New data suggests big increase in people cycling since social distancing measures introduced in Scotland

13 April 2020    

--- Cycling Scotland’s nationwide network of cycle counters shows significant increase in people cycling from mid-to-end March compared to same period last year ---

--- People cycling urged to follow all public health guidance including staying at least two metres away from others ---

Parts of Scotland have seen a significant increase in people cycling on roads since social distancing measures were introduced to combat Covid-19, new data shows.

According to statistics released today (Monday 13 April) by Cycling Scotland, a counter in Dunfermline recorded an increase of 215 per cent with the number of people cycling at a Dundee location increasing by 94 per cent and Livingston logging a 65 per cent uplift in the last two weeks of March.

Cycling Scotland has a network of 60 automatic cycle counters across Scotland. The data was collected as part of the National Monitoring Framework, managed by Cycling Scotland and funded by Transport Scotland, to monitor cycling rates across the country.

The nation’s cycling organisation compared the average number of people cycling per day in the second half of March this year to the same period in 2019. The locations of counters showing the biggest increase in people riding bikes are:

  • Dunfermline: 215%
  • Newton Mearns (Capelrig Burn): 121%
  • Dundee (Arbroath Road): 94%
  • Livingston: 66%
  • Denny: 53%
  • Bathgate: 51%
  • Kirkcaldy: 30%
  • Dumfries (Cargenbridge): 29%
  • Dunoon: 17%
  • Helensburgh: 16%

Chief Executive of Cycling Scotland, Keith Irving, said: “Many people are rediscovering cycling during lockdown, for exercise or essential journeys. I hope people continue to cycle when we emerge from this crisis and carry on benefiting from the massive positive impact cycling has on our physical and mental health.

"We would strongly urge anyone getting out on their bike to follow current public health advice, especially on social distancing and hygiene. It’s also more important than ever to obey the speed limit, drive to the conditions and give space to people cycling or walking, when driving.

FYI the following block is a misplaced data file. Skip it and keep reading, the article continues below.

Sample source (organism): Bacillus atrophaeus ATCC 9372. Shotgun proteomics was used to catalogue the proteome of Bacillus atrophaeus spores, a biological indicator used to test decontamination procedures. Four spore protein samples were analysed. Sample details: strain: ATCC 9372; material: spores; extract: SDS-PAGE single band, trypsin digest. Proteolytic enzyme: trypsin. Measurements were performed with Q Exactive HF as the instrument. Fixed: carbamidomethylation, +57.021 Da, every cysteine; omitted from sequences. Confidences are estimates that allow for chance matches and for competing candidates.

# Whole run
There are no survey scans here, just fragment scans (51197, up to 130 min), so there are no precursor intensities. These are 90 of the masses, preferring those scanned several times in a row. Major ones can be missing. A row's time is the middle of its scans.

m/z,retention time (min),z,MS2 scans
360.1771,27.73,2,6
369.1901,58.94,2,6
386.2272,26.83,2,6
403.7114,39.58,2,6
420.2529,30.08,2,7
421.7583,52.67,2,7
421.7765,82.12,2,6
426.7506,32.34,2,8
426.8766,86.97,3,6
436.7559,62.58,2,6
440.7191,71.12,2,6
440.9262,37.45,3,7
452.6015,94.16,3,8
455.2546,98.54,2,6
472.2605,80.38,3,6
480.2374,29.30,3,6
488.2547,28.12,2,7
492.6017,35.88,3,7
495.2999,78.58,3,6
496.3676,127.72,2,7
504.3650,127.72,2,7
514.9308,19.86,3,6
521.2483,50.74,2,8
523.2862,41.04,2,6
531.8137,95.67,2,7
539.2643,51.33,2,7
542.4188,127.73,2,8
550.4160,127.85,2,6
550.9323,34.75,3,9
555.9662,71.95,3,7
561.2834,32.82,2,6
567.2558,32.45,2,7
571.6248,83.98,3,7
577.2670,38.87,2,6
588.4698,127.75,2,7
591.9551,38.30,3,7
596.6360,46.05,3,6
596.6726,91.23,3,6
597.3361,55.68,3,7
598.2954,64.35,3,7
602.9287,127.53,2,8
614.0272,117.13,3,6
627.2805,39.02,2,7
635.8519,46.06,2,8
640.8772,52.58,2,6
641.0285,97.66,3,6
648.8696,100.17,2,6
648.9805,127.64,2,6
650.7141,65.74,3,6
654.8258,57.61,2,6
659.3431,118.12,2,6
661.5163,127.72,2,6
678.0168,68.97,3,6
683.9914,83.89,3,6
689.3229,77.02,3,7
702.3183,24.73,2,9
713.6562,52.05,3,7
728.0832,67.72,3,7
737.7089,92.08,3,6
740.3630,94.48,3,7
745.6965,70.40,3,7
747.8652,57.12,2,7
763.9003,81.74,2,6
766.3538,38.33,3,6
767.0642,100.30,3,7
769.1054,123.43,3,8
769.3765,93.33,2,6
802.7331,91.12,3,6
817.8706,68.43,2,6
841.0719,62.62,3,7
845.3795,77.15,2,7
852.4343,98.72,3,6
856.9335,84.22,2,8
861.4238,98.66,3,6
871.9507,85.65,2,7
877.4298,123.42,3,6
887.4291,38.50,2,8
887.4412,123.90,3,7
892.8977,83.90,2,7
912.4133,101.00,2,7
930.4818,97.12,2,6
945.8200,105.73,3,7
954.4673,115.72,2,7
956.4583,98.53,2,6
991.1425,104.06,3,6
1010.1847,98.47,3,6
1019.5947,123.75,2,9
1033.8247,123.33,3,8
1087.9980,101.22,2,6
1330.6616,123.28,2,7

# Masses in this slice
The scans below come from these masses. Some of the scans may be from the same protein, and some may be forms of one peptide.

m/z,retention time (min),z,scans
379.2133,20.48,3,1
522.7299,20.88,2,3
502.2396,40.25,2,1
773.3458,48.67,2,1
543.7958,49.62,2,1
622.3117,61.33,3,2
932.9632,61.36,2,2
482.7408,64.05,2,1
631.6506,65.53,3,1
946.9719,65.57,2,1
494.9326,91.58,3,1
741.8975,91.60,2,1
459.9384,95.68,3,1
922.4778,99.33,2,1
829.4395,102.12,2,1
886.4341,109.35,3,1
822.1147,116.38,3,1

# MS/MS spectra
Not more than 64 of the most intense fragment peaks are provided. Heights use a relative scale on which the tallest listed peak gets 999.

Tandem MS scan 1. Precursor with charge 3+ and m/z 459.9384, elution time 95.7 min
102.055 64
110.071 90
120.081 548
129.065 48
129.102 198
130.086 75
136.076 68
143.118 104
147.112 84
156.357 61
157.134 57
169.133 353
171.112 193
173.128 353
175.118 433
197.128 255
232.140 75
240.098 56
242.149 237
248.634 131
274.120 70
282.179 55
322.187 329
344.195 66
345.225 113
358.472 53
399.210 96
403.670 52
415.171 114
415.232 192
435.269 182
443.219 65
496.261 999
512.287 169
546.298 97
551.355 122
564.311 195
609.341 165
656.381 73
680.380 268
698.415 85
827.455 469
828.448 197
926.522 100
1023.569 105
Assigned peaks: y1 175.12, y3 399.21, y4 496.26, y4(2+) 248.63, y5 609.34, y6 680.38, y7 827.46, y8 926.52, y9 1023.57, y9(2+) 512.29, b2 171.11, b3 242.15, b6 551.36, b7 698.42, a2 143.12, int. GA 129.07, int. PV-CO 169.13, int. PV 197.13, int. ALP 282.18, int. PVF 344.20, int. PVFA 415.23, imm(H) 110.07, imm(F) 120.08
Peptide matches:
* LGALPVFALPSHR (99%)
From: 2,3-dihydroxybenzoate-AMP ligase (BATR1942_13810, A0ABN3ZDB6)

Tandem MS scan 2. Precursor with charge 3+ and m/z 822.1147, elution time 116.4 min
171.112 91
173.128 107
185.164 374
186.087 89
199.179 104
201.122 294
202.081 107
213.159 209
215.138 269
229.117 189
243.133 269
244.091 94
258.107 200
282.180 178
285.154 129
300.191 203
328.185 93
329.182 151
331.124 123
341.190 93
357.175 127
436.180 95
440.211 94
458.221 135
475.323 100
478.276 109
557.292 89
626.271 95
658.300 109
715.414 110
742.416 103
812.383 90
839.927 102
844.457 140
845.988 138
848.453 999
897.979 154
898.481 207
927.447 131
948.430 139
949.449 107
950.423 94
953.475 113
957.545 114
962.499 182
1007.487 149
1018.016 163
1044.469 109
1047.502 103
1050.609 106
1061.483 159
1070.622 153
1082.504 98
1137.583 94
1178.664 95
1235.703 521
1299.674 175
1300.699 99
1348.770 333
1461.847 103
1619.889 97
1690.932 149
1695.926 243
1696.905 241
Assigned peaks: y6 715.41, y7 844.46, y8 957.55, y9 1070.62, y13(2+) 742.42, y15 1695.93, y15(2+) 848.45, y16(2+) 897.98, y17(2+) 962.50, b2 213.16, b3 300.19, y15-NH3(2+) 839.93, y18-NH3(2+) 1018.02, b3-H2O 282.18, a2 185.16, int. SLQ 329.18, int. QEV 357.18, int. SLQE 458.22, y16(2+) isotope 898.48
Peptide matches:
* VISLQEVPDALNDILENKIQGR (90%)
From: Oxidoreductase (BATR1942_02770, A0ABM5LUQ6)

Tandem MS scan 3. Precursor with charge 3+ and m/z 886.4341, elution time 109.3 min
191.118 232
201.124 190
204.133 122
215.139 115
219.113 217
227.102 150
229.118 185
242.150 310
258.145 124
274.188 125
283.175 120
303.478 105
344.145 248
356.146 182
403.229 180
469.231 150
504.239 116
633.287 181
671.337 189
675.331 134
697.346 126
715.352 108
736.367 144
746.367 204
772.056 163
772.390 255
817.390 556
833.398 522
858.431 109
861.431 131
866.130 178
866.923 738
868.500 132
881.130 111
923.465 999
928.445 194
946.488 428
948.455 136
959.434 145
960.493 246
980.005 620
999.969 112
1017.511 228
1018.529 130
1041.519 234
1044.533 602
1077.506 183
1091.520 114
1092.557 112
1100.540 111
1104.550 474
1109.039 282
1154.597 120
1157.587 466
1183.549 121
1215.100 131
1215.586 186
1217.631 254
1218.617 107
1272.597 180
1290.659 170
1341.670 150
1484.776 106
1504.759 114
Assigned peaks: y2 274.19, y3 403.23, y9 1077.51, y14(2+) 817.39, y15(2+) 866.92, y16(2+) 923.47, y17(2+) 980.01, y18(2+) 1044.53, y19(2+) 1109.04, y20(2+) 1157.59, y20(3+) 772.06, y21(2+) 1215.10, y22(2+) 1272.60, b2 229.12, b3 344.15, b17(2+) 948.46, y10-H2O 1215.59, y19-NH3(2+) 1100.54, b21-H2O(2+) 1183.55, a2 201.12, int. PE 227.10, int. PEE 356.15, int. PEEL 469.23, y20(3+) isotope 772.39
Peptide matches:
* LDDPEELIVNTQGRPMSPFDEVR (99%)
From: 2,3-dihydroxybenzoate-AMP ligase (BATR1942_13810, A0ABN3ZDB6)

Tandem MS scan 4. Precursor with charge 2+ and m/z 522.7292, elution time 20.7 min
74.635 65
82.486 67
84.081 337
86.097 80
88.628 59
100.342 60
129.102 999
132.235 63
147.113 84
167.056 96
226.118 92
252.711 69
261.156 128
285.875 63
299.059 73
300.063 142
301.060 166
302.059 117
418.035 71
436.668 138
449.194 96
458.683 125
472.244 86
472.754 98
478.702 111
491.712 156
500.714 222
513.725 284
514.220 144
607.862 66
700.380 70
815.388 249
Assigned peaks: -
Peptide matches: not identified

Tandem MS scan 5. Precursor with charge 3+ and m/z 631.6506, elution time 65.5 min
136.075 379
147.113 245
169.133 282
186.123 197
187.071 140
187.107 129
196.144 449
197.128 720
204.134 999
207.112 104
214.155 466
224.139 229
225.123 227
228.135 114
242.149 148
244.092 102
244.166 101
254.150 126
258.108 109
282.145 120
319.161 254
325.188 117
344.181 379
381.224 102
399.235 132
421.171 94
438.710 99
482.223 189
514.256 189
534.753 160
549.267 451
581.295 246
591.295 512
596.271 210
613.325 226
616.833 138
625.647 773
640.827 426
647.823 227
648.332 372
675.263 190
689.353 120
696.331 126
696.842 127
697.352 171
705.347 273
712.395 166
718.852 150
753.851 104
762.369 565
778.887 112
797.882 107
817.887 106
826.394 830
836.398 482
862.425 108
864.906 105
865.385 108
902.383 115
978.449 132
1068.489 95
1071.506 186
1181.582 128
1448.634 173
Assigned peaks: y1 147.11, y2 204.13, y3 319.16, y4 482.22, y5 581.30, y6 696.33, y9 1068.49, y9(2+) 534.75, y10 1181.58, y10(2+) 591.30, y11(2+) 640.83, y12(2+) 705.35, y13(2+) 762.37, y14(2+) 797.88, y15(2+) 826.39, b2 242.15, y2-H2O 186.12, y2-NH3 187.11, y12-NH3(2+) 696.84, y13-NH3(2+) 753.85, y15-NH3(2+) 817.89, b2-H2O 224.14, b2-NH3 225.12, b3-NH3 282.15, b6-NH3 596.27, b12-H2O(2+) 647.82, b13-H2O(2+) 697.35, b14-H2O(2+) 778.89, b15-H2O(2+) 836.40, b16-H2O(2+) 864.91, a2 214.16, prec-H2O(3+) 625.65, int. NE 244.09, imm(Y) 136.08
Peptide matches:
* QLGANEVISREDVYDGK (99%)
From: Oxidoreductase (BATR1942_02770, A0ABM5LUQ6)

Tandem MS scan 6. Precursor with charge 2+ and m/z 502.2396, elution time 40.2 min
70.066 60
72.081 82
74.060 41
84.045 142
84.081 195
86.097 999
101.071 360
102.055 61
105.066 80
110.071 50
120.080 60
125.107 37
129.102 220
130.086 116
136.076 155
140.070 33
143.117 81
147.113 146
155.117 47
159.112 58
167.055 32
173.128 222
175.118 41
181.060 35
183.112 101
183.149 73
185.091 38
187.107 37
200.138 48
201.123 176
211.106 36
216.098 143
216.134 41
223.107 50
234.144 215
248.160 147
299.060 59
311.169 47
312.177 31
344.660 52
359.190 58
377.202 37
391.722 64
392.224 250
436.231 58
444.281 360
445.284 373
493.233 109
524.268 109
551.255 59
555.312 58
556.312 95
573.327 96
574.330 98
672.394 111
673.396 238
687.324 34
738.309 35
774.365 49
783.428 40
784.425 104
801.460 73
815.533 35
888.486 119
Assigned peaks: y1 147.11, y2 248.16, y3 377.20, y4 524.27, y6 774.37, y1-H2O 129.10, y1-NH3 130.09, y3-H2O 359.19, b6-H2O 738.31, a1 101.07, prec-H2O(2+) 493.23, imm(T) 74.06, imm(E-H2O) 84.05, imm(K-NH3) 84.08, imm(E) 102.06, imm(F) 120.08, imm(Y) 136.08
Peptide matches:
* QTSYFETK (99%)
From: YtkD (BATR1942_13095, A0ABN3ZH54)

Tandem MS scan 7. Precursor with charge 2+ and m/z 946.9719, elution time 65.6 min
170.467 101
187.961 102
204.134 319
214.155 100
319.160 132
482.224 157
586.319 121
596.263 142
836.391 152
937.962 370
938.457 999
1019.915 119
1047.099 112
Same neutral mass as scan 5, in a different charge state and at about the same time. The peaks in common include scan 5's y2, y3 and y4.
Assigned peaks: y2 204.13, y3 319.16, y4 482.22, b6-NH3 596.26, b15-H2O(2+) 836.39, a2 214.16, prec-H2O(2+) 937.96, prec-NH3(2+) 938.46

“There are many brilliant organisations offering access to bikes for NHS and other key workers at the moment and we hope this can keep making a difference for people in the weeks to come.”

Transport Scotland reported that travel has fallen from an average of 2.7 to 0.9 trips per person per day, with the number of people travelling by road dropping by two thirds since the start of March 2020.

With more people cycling, many organisations, including Cycling Scotland – funded by Transport Scotland – are supporting organisations to help key workers access bikes. More information can be found at

Kirsty Clift is a care assistant in Bishopbriggs, north of Glasgow, where she supports adults with complex additional care needs. 

Since the Covid-19 pandemic, she has been getting to work on an ebike borrowed from Blackhill on Bikes, a project in her local area.

“Before the outbreak, I’d normally drive to work. I wouldn’t cycle in Glasgow because I’m worried about safety; the roads used to feel too busy and dangerous and I wasn’t confident,” she said.

“The roads have been quieter here so I decided to borrow the ebike from Blackhill on Bikes who have been great; they showed me how to use it and offered to cycle with me from home to work a couple of times so I could get used to it.

“The bike has been fantastic. The quieter roads have given me the confidence boost to ride my bike and you get a bit of exercise in the 20-minute cycle.

“It’s good for mental health too – normally in the car I just listen to music but on the bike, it’s just you and the wind. It makes you feel better, it’s a really nice feeling. I feel more energetic, and more positive.

“I’m definitely going to keep it up. It looks like we’re going to be in this situation for some time, so I’m going to use it to keep practicing, build my confidence and hopefully carry on cycling.”

Lorna King marketing professional and mum-of-two from Edinburgh hadn’t been on a bike for seven years before the outbreak of Covid-19. Like many people in Scotland, Lorna had cycled as a child but, due to lack of confidence and a busy family life, had never got into the habit as an adult.

“I've always liked the idea of going for a family cycle,” she said, “but, if I'm honest, any time there would have been an opportunity, I just didn't have the confidence.” 

“With social distancing and then lockdown, the time we normally spend taking the girls to gymnastics, dancing and swimming is now freed up and our daily exercise has become more precious.”

Lorna decided to get out her old bike that had been gathering dust in the garage and join her family for her first bike ride in nearly a decade. “I definitely felt a sense of accomplishment after my first cycle. Getting used to the gears again was something I needed some help with a bit at the beginning but got there within a few minutes,” she said.

“The girls have loved us all getting out together on our bikes and we plan to keep cycling as a family.””

Cycling data